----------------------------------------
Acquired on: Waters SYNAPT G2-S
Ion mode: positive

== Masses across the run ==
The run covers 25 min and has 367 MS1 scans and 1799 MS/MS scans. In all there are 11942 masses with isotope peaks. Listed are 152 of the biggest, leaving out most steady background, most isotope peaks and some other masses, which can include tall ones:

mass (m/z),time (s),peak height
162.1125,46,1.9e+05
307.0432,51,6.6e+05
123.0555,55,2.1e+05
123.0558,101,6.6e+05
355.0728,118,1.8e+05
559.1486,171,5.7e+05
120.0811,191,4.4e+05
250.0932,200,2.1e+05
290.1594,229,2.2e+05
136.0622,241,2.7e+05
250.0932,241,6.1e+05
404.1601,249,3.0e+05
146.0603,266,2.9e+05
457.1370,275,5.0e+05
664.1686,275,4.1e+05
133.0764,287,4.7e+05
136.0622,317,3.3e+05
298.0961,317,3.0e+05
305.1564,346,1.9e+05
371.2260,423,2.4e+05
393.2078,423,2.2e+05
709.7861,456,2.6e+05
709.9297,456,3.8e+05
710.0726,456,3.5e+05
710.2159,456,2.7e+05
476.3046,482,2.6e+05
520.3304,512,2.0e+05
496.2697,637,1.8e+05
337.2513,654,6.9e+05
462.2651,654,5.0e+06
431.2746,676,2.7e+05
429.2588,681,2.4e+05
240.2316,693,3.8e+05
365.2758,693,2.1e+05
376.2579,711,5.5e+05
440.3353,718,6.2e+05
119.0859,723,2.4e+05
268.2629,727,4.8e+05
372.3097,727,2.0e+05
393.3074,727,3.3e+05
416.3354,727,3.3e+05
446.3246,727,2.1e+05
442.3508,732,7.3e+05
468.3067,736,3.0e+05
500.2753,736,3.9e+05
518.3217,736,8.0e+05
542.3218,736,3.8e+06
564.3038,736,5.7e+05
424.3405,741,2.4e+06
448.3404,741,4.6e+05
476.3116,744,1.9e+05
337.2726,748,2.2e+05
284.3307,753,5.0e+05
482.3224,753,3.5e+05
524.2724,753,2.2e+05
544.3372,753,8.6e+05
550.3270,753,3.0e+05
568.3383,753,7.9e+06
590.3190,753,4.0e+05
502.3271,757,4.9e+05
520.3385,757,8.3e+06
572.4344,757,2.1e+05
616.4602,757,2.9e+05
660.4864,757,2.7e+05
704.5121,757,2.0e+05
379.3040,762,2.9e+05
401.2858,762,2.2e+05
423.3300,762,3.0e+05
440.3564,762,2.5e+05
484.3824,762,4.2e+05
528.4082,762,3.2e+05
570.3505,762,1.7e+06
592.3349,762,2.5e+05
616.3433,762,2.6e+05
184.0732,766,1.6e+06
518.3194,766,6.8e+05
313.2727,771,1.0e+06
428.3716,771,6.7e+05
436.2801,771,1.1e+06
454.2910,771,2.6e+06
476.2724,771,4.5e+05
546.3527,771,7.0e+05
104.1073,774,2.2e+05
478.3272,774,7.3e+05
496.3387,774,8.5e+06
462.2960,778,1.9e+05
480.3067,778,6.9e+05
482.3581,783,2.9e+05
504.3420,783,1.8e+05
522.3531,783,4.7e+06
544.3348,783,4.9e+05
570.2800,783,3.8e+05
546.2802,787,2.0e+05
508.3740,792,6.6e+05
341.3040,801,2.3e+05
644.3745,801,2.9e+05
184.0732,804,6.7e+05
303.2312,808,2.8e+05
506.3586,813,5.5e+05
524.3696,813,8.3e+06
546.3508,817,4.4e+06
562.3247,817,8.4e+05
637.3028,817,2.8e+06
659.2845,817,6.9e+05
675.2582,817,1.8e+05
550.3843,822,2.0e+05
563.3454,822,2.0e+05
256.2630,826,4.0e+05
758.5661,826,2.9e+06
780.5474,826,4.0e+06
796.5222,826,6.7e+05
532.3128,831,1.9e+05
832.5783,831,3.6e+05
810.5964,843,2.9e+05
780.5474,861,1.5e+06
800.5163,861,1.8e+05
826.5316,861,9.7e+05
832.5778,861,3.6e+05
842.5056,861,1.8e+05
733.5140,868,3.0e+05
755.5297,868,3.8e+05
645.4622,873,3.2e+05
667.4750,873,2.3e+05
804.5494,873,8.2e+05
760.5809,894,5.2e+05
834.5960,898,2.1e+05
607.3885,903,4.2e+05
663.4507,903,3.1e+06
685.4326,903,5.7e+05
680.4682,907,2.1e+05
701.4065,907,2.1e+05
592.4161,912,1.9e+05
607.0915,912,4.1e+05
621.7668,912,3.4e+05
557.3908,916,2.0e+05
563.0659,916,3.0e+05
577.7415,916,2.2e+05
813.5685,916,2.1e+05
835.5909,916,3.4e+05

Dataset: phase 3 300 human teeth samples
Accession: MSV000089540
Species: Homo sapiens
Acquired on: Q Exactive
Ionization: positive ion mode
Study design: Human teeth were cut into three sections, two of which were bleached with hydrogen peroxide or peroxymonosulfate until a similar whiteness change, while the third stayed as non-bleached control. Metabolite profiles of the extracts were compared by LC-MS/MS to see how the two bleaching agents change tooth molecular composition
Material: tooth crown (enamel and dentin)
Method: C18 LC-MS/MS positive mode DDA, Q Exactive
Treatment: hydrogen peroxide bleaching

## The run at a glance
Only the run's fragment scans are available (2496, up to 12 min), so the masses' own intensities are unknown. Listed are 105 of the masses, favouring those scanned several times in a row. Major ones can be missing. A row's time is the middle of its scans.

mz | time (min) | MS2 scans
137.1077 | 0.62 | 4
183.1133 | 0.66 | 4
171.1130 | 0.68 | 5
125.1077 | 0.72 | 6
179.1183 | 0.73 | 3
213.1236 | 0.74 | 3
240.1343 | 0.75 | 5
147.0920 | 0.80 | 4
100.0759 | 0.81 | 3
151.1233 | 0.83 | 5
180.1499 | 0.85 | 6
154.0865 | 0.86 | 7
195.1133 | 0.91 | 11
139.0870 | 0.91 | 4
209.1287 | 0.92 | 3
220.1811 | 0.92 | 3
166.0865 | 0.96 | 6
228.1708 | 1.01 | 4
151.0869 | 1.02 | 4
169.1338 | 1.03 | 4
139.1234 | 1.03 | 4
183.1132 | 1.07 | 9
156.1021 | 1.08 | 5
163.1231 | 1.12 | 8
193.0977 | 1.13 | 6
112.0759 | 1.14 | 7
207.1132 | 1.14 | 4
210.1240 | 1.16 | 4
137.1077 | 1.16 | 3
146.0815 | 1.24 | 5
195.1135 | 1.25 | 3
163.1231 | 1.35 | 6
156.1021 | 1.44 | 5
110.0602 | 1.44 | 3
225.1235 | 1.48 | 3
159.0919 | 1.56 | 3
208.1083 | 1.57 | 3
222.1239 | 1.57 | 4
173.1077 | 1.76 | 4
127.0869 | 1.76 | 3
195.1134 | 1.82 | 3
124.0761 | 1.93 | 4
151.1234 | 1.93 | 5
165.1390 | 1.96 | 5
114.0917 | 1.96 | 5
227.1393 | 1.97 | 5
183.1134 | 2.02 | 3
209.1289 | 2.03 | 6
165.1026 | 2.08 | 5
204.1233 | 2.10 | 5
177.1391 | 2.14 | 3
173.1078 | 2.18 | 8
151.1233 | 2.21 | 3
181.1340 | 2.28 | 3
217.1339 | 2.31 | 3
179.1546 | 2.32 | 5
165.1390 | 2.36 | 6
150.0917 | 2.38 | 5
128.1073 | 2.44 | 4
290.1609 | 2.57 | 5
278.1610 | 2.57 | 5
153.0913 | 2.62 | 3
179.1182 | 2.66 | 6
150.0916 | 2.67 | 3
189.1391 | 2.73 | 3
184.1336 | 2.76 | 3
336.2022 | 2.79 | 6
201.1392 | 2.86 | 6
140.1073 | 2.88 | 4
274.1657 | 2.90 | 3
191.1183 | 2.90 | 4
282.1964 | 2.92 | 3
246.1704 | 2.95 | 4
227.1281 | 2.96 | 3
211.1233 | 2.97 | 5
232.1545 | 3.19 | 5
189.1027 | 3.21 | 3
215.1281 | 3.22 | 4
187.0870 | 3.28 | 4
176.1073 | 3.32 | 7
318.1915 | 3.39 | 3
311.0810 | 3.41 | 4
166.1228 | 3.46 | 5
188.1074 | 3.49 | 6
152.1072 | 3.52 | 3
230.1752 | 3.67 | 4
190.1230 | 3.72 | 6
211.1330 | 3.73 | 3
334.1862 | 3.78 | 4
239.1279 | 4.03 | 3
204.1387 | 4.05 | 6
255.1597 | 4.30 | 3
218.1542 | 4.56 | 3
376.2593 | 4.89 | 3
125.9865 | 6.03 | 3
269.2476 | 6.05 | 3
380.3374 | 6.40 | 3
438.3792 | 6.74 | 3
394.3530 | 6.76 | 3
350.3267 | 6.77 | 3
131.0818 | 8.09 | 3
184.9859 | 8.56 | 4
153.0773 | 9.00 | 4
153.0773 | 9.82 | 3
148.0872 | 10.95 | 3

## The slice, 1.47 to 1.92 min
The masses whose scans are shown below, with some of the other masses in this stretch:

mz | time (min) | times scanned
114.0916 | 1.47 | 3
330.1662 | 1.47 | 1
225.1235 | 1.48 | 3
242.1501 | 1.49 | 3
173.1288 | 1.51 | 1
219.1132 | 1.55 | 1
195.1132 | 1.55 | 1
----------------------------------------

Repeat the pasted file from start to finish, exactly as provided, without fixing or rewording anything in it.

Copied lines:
Acquired on: Waters SYNAPT G2-S
Ion mode: positive

== Masses across the run ==
The run covers 25 min and has 367 MS1 scans and 1799 MS/MS scans. In all there are 11942 masses with isotope peaks. Listed are 152 of the biggest, leaving out most steady background, most isotope peaks and some other masses, which can include tall ones:

mass (m/z),time (s),peak height
162.1125,46,1.9e+05
307.0432,51,6.6e+05
123.0555,55,2.1e+05
123.0558,101,6.6e+05
355.0728,118,1.8e+05
559.1486,171,5.7e+05
120.0811,191,4.4e+05
250.0932,200,2.1e+05
290.1594,229,2.2e+05
136.0622,241,2.7e+05
250.0932,241,6.1e+05
404.1601,249,3.0e+05
146.0603,266,2.9e+05
457.1370,275,5.0e+05
664.1686,275,4.1e+05
133.0764,287,4.7e+05
136.0622,317,3.3e+05
298.0961,317,3.0e+05
305.1564,346,1.9e+05
371.2260,423,2.4e+05
393.2078,423,2.2e+05
709.7861,456,2.6e+05
709.9297,456,3.8e+05
710.0726,456,3.5e+05
710.2159,456,2.7e+05
476.3046,482,2.6e+05
520.3304,512,2.0e+05
496.2697,637,1.8e+05
337.2513,654,6.9e+05
462.2651,654,5.0e+06
431.2746,676,2.7e+05
429.2588,681,2.4e+05
240.2316,693,3.8e+05
365.2758,693,2.1e+05
376.2579,711,5.5e+05
440.3353,718,6.2e+05
119.0859,723,2.4e+05
268.2629,727,4.8e+05
372.3097,727,2.0e+05
393.3074,727,3.3e+05
416.3354,727,3.3e+05
446.3246,727,2.1e+05
442.3508,732,7.3e+05
468.3067,736,3.0e+05
500.2753,736,3.9e+05
518.3217,736,8.0e+05
542.3218,736,3.8e+06
564.3038,736,5.7e+05
424.3405,741,2.4e+06
448.3404,741,4.6e+05
476.3116,744,1.9e+05
337.2726,748,2.2e+05
284.3307,753,5.0e+05
482.3224,753,3.5e+05
524.2724,753,2.2e+05
544.3372,753,8.6e+05
550.3270,753,3.0e+05
568.3383,753,7.9e+06
590.3190,753,4.0e+05
502.3271,757,4.9e+05
520.3385,757,8.3e+06
572.4344,757,2.1e+05
616.4602,757,2.9e+05
660.4864,757,2.7e+05
704.5121,757,2.0e+05
379.3040,762,2.9e+05
401.2858,762,2.2e+05
423.3300,762,3.0e+05
440.3564,762,2.5e+05
484.3824,762,4.2e+05
528.4082,762,3.2e+05
570.3505,762,1.7e+06
592.3349,762,2.5e+05
616.3433,762,2.6e+05
184.0732,766,1.6e+06
518.3194,766,6.8e+05
313.2727,771,1.0e+06
428.3716,771,6.7e+05
436.2801,771,1.1e+06
454.2910,771,2.6e+06
476.2724,771,4.5e+05
546.3527,771,7.0e+05
104.1073,774,2.2e+05
478.3272,774,7.3e+05
496.3387,774,8.5e+06
462.2960,778,1.9e+05
480.3067,778,6.9e+05
482.3581,783,2.9e+05
504.3420,783,1.8e+05
522.3531,783,4.7e+06
544.3348,783,4.9e+05
570.2800,783,3.8e+05
546.2802,787,2.0e+05
508.3740,792,6.6e+05
341.3040,801,2.3e+05
644.3745,801,2.9e+05
184.0732,804,6.7e+05
303.2312,808,2.8e+05
506.3586,813,5.5e+05
524.3696,813,8.3e+06
546.3508,817,4.4e+06
562.3247,817,8.4e+05
637.3028,817,2.8e+06
659.2845,817,6.9e+05
675.2582,817,1.8e+05
550.3843,822,2.0e+05
563.3454,822,2.0e+05
256.2630,826,4.0e+05
758.5661,826,2.9e+06
780.5474,826,4.0e+06
796.5222,826,6.7e+05
532.3128,831,1.9e+05
832.5783,831,3.6e+05
810.5964,843,2.9e+05
780.5474,861,1.5e+06
800.5163,861,1.8e+05
826.5316,861,9.7e+05
832.5778,861,3.6e+05
842.5056,861,1.8e+05
733.5140,868,3.0e+05
755.5297,868,3.8e+05
645.4622,873,3.2e+05
667.4750,873,2.3e+05
804.5494,873,8.2e+05
760.5809,894,5.2e+05
834.5960,898,2.1e+05
607.3885,903,4.2e+05
663.4507,903,3.1e+06
685.4326,903,5.7e+05
680.4682,907,2.1e+05
701.4065,907,2.1e+05
592.4161,912,1.9e+05
607.0915,912,4.1e+05
621.7668,912,3.4e+05
557.3908,916,2.0e+05
563.0659,916,3.0e+05
577.7415,916,2.2e+05
813.5685,916,2.1e+05
835.5909,916,3.4e+05

Dataset: phase 3 300 human teeth samples
Accession: MSV000089540
Species: Homo sapiens
Acquired on: Q Exactive
Ionization: positive ion mode
Study design: Human teeth were cut into three sections, two of which were bleached with hydrogen peroxide or peroxymonosulfate until a similar whiteness change, while the third stayed as non-bleached control. Metabolite profiles of the extracts were compared by LC-MS/MS to see how the two bleaching agents change tooth molecular composition
Material: tooth crown (enamel and dentin)
Method: C18 LC-MS/MS positive mode DDA, Q Exactive
Treatment: hydrogen peroxide bleaching

## The run at a glance
Only the run's fragment scans are available (2496, up to 12 min), so the masses' own intensities are unknown. Listed are 105 of the masses, favouring those scanned several times in a row. Major ones can be missing. A row's time is the middle of its scans.

mz | time (min) | MS2 scans
137.1077 | 0.62 | 4
183.1133 | 0.66 | 4
171.1130 | 0.68 | 5
125.1077 | 0.72 | 6
179.1183 | 0.73 | 3
213.1236 | 0.74 | 3
240.1343 | 0.75 | 5
147.0920 | 0.80 | 4
100.0759 | 0.81 | 3
151.1233 | 0.83 | 5
180.1499 | 0.85 | 6
154.0865 | 0.86 | 7
195.1133 | 0.91 | 11
139.0870 | 0.91 | 4
209.1287 | 0.92 | 3
220.1811 | 0.92 | 3
166.0865 | 0.96 | 6
228.1708 | 1.01 | 4
151.0869 | 1.02 | 4
169.1338 | 1.03 | 4
139.1234 | 1.03 | 4
183.1132 | 1.07 | 9
156.1021 | 1.08 | 5
163.1231 | 1.12 | 8
193.0977 | 1.13 | 6
112.0759 | 1.14 | 7
207.1132 | 1.14 | 4
210.1240 | 1.16 | 4
137.1077 | 1.16 | 3
146.0815 | 1.24 | 5
195.1135 | 1.25 | 3
163.1231 | 1.35 | 6
156.1021 | 1.44 | 5
110.0602 | 1.44 | 3
225.1235 | 1.48 | 3
159.0919 | 1.56 | 3
208.1083 | 1.57 | 3
222.1239 | 1.57 | 4
173.1077 | 1.76 | 4
127.0869 | 1.76 | 3
195.1134 | 1.82 | 3
124.0761 | 1.93 | 4
151.1234 | 1.93 | 5
165.1390 | 1.96 | 5
114.0917 | 1.96 | 5
227.1393 | 1.97 | 5
183.1134 | 2.02 | 3
209.1289 | 2.03 | 6
165.1026 | 2.08 | 5
204.1233 | 2.10 | 5
177.1391 | 2.14 | 3
173.1078 | 2.18 | 8
151.1233 | 2.21 | 3
181.1340 | 2.28 | 3
217.1339 | 2.31 | 3
179.1546 | 2.32 | 5
165.1390 | 2.36 | 6
150.0917 | 2.38 | 5
128.1073 | 2.44 | 4
290.1609 | 2.57 | 5
278.1610 | 2.57 | 5
153.0913 | 2.62 | 3
179.1182 | 2.66 | 6
150.0916 | 2.67 | 3
189.1391 | 2.73 | 3
184.1336 | 2.76 | 3
336.2022 | 2.79 | 6
201.1392 | 2.86 | 6
140.1073 | 2.88 | 4
274.1657 | 2.90 | 3
191.1183 | 2.90 | 4
282.1964 | 2.92 | 3
246.1704 | 2.95 | 4
227.1281 | 2.96 | 3
211.1233 | 2.97 | 5
232.1545 | 3.19 | 5
189.1027 | 3.21 | 3
215.1281 | 3.22 | 4
187.0870 | 3.28 | 4
176.1073 | 3.32 | 7
318.1915 | 3.39 | 3
311.0810 | 3.41 | 4
166.1228 | 3.46 | 5
188.1074 | 3.49 | 6
152.1072 | 3.52 | 3
230.1752 | 3.67 | 4
190.1230 | 3.72 | 6
211.1330 | 3.73 | 3
334.1862 | 3.78 | 4
239.1279 | 4.03 | 3
204.1387 | 4.05 | 6
255.1597 | 4.30 | 3
218.1542 | 4.56 | 3
376.2593 | 4.89 | 3
125.9865 | 6.03 | 3
269.2476 | 6.05 | 3
380.3374 | 6.40 | 3
438.3792 | 6.74 | 3
394.3530 | 6.76 | 3
350.3267 | 6.77 | 3
131.0818 | 8.09 | 3
184.9859 | 8.56 | 4
153.0773 | 9.00 | 4
153.0773 | 9.82 | 3
148.0872 | 10.95 | 3

## The slice, 1.47 to 1.92 min
The masses whose scans are shown below, with some of the other masses in this stretch:

mz | time (min) | times scanned
114.0916 | 1.47 | 3
330.1662 | 1.47 | 1
225.1235 | 1.48 | 3
242.1501 | 1.49 | 3
173.1288 | 1.51 | 1
219.1132 | 1.55 | 1
195.1132 | 1.55 | 1